Folsom, California — Most card rooms and casinos in Northern California offer live poker the old-fashioned way: with dealers doling out cards and players tossing chips into the center of a table.
But here at the Folsom Lake Bowl Sports Bar and Casino, just outside Sacramento, the action is entirely different — no cards, no chips and no dealers whatsoever.
Instead, players gather around poker tables outfitted with game control software and computer touch screens that display virtual cards and chips representing money. Gamblers say the new technology, called PokerPro, has transformed a game that can become tedious into something quick, easy and fun.
“It’s what I call no-brainer poker,” said Ron Wills, who plays at least three times a week. “No chips to stack, no cards to shuffle, just sit down and play.”
This level of automation might well become the poker room of the future. At a time when computerized gambling is becoming increasingly popular, PokerPro mixes the speed and efficiency of Internet poker with the stare-them-down, in-your-face quality of playing live.
The vendor behind the technology, PokerTek of Matthews, N.C., has supplied these high-technology tables to more than 10 new card room and casino customers since May, including an American Indian casino outside Chicago and the Galaxy StarWorld Hotel and Casino in Macao.
PokerTek’s chief executive, Chris Halligan, said the company had plans to sell a version of PokerPro for restaurants and bars. “It’s all about accessibility,” Mr. Halligan, a former executive at Dell, said. “We’re using technology to make the game even bigger than it is today.”
The technology, he said, benefits both sides of the table. For the lessees of the table, the 10-seat PokerPro enables poker rooms to use fewer dealers and increases revenue from the percentage the house keeps from each pot. Here, the math is simple: while dealer poker yields an average of 30 hands an hour, PokerPro doles out an average of 46.
In a California card club, a regulated gambling house where players compete against one another, the tables would increase the house’s share to about USD 150 a table an hour.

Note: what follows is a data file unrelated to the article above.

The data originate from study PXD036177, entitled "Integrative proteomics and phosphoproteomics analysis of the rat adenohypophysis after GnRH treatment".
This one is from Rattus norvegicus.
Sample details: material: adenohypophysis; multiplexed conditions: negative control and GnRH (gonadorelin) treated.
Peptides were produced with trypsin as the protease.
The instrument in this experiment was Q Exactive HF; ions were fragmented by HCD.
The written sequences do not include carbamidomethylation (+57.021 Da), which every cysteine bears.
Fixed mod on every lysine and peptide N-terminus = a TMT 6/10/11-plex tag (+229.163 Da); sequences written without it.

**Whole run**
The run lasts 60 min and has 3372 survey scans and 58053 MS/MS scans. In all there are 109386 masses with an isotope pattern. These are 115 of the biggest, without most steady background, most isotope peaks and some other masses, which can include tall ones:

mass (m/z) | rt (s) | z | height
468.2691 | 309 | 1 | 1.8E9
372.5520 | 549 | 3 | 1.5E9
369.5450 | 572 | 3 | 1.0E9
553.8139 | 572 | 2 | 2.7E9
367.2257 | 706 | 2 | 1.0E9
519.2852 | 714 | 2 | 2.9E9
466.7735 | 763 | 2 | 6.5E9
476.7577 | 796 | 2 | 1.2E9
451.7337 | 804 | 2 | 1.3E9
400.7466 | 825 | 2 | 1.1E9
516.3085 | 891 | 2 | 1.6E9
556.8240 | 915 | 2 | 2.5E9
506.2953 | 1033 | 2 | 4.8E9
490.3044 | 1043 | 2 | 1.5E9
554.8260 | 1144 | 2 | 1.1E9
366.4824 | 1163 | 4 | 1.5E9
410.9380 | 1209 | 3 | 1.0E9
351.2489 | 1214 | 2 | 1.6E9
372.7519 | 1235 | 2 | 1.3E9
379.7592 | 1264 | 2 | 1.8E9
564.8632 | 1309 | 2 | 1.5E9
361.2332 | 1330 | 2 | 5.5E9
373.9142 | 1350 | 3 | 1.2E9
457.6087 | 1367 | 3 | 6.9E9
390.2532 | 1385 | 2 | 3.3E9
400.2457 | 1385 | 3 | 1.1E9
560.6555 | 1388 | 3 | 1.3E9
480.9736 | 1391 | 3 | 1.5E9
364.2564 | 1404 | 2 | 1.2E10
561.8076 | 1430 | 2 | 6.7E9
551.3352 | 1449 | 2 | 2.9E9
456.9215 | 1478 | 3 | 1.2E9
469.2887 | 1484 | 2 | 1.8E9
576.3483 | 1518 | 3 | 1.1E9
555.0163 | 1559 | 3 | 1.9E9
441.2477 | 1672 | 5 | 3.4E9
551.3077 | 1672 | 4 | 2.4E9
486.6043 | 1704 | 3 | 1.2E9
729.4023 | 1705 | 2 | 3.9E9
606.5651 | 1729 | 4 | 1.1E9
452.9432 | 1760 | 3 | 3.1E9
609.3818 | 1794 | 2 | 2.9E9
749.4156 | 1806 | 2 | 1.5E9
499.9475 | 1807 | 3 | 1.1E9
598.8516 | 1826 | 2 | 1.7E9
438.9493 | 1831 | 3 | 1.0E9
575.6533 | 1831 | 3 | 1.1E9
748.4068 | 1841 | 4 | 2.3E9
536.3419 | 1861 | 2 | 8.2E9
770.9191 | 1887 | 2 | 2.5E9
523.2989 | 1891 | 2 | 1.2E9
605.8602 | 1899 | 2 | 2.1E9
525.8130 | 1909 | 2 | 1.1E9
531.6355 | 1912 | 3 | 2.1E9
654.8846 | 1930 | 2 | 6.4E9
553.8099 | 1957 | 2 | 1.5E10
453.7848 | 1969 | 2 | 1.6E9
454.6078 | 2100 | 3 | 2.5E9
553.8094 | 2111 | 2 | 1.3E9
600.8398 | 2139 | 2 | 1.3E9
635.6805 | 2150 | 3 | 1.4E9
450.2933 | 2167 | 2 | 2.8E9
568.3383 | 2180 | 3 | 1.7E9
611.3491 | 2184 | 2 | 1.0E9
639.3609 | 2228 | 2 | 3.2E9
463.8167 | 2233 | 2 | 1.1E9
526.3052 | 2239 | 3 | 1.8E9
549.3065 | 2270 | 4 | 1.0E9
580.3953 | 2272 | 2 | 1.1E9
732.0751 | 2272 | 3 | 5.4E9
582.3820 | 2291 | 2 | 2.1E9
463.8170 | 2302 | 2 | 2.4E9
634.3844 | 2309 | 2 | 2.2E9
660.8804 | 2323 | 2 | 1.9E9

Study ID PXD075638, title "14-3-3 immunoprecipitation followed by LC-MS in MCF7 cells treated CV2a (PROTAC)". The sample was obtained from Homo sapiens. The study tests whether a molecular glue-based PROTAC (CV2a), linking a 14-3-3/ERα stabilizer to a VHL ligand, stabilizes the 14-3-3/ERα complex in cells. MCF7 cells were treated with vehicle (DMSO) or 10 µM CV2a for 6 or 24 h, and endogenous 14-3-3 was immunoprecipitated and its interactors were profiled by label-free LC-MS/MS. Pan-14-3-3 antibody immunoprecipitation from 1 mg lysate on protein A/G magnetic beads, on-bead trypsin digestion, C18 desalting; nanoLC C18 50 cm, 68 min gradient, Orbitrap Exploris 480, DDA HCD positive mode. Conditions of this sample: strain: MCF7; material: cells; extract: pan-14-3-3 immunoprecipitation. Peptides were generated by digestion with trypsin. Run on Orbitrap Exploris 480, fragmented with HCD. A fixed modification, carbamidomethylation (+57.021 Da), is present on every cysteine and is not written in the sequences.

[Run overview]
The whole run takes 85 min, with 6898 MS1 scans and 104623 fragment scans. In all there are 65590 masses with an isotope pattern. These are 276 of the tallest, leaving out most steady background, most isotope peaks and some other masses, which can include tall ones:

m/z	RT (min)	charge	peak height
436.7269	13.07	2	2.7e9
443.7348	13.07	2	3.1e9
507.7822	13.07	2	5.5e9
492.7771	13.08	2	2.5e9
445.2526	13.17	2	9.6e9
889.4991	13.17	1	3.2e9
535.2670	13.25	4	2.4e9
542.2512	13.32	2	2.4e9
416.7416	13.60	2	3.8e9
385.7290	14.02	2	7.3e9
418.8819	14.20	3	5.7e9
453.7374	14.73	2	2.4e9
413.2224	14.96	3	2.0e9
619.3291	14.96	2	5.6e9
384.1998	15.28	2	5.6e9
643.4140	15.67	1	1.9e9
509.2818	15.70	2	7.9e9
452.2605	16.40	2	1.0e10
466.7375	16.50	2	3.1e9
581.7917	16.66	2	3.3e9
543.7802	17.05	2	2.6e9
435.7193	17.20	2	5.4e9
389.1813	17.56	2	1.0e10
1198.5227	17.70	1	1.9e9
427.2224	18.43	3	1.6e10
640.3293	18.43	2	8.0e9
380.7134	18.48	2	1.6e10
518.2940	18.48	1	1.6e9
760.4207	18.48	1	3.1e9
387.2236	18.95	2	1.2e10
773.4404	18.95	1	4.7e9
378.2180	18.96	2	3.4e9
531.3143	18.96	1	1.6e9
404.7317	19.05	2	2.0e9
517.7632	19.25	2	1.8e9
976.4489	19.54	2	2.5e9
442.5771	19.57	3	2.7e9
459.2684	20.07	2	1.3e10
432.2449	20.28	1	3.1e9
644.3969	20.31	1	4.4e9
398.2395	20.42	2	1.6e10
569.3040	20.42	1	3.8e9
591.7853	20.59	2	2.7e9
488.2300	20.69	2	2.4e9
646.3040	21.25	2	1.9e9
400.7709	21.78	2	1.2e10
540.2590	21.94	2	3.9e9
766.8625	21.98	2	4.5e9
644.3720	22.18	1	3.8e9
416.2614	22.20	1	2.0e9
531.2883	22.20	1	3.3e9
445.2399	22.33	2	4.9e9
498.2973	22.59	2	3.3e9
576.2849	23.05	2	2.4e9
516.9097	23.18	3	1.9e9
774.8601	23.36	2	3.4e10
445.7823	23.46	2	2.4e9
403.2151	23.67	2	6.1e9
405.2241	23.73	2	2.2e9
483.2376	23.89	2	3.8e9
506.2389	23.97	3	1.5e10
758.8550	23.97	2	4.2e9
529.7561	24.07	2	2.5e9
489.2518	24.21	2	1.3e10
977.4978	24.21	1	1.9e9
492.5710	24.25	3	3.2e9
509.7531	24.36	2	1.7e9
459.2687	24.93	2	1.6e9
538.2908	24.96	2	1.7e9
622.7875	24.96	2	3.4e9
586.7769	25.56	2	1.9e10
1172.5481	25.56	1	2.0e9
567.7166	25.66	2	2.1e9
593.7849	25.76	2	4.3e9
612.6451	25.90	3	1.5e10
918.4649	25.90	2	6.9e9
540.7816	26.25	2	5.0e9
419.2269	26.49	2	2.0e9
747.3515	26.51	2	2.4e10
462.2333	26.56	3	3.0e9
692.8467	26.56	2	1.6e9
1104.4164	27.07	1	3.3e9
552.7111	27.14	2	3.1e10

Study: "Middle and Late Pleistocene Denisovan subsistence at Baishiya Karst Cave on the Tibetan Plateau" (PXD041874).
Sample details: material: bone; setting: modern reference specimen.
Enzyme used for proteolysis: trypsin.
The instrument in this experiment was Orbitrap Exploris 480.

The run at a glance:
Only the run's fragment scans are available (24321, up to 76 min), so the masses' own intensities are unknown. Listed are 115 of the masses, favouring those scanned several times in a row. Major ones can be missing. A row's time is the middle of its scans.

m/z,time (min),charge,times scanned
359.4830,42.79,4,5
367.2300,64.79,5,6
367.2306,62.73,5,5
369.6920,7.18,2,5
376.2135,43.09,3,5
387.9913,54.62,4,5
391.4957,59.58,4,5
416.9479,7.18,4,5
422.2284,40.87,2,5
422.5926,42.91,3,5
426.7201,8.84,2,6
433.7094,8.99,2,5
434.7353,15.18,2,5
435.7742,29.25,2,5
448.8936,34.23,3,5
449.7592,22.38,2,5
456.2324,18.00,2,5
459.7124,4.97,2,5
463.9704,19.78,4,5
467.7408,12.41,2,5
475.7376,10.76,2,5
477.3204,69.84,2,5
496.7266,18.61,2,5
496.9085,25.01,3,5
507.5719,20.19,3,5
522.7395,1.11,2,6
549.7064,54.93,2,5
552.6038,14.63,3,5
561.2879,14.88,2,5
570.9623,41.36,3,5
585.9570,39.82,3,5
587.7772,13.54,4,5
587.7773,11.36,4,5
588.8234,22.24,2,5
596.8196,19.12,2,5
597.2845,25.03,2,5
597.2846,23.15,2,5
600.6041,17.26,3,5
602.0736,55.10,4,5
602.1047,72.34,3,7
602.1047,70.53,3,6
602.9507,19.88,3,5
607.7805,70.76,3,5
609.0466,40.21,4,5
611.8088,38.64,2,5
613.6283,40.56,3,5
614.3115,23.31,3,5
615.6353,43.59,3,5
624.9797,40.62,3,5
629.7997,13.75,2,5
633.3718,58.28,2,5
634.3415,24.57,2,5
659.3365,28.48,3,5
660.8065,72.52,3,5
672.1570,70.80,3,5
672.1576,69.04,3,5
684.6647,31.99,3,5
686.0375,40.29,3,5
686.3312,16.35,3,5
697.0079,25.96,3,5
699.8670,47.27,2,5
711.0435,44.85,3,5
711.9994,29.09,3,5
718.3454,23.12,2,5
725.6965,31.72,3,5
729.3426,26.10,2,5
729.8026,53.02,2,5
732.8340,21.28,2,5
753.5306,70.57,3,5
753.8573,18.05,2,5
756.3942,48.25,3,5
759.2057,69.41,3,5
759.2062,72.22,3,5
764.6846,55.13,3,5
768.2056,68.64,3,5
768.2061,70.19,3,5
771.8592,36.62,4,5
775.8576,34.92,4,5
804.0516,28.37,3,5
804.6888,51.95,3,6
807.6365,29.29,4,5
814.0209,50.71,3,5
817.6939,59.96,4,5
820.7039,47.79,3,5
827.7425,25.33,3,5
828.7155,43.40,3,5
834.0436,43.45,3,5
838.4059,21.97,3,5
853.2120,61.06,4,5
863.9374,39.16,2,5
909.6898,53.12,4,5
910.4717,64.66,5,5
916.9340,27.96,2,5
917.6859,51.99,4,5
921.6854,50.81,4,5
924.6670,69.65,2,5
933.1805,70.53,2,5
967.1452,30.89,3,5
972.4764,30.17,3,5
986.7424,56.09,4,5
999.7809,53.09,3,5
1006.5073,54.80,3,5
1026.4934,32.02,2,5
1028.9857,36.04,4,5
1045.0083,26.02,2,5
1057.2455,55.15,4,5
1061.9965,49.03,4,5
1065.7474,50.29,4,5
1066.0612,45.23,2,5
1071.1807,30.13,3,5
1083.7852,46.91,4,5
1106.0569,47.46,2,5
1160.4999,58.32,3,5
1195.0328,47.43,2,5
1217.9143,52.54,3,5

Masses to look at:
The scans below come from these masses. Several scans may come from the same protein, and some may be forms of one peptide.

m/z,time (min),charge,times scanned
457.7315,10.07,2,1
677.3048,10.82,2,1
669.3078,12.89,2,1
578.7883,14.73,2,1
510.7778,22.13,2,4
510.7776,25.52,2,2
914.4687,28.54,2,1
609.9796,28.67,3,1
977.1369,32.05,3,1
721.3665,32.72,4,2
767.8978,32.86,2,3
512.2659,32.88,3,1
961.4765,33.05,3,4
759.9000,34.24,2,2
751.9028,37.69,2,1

But playing more hands an hour could help gamblers, by improving the odds that each person will see a playable (and potentially winnable) hand. Players’ bankrolls last longer at PokerPro tables since there are no dealers to tip after winning hands.
“If you’re doing well, tossing in USD 1 or USD 2 after every win can add up,” said Matt Harkness, general manager of the Four Winds Casino Resort in New Buffalo, Mich., which opened this summer with a fully automated poker room. “This technology keeps that money with the players.”
PokerPro mimics the flow of a regular game. In the center of the table, a large screen displays communal cards as they might look on a regular table. Around the edge of the table, individual touch screens display hands face down, and only make the cards visible when players cup their hands over the screens as they would with real cards.
The software has built-in features to protect against player error: it gives each player up to one minute to make a decision, and every action must be confirmed before play continues.
Some, though, are not convinced that the technology represents an improvement.
Larry Anderson, who plays PokerPro at the Black Oak Casino in Tuolumne, Calif., said that while he enjoys the automated game, occasionally he misses the feel of real cards and the sound of clinking chips.
“Every now and again, I want the real thing,” he said, and when he does, he gets into his car and drives to Reno, Nev., to play there. “Sometimes, you just can’t beat a real live game,” he said.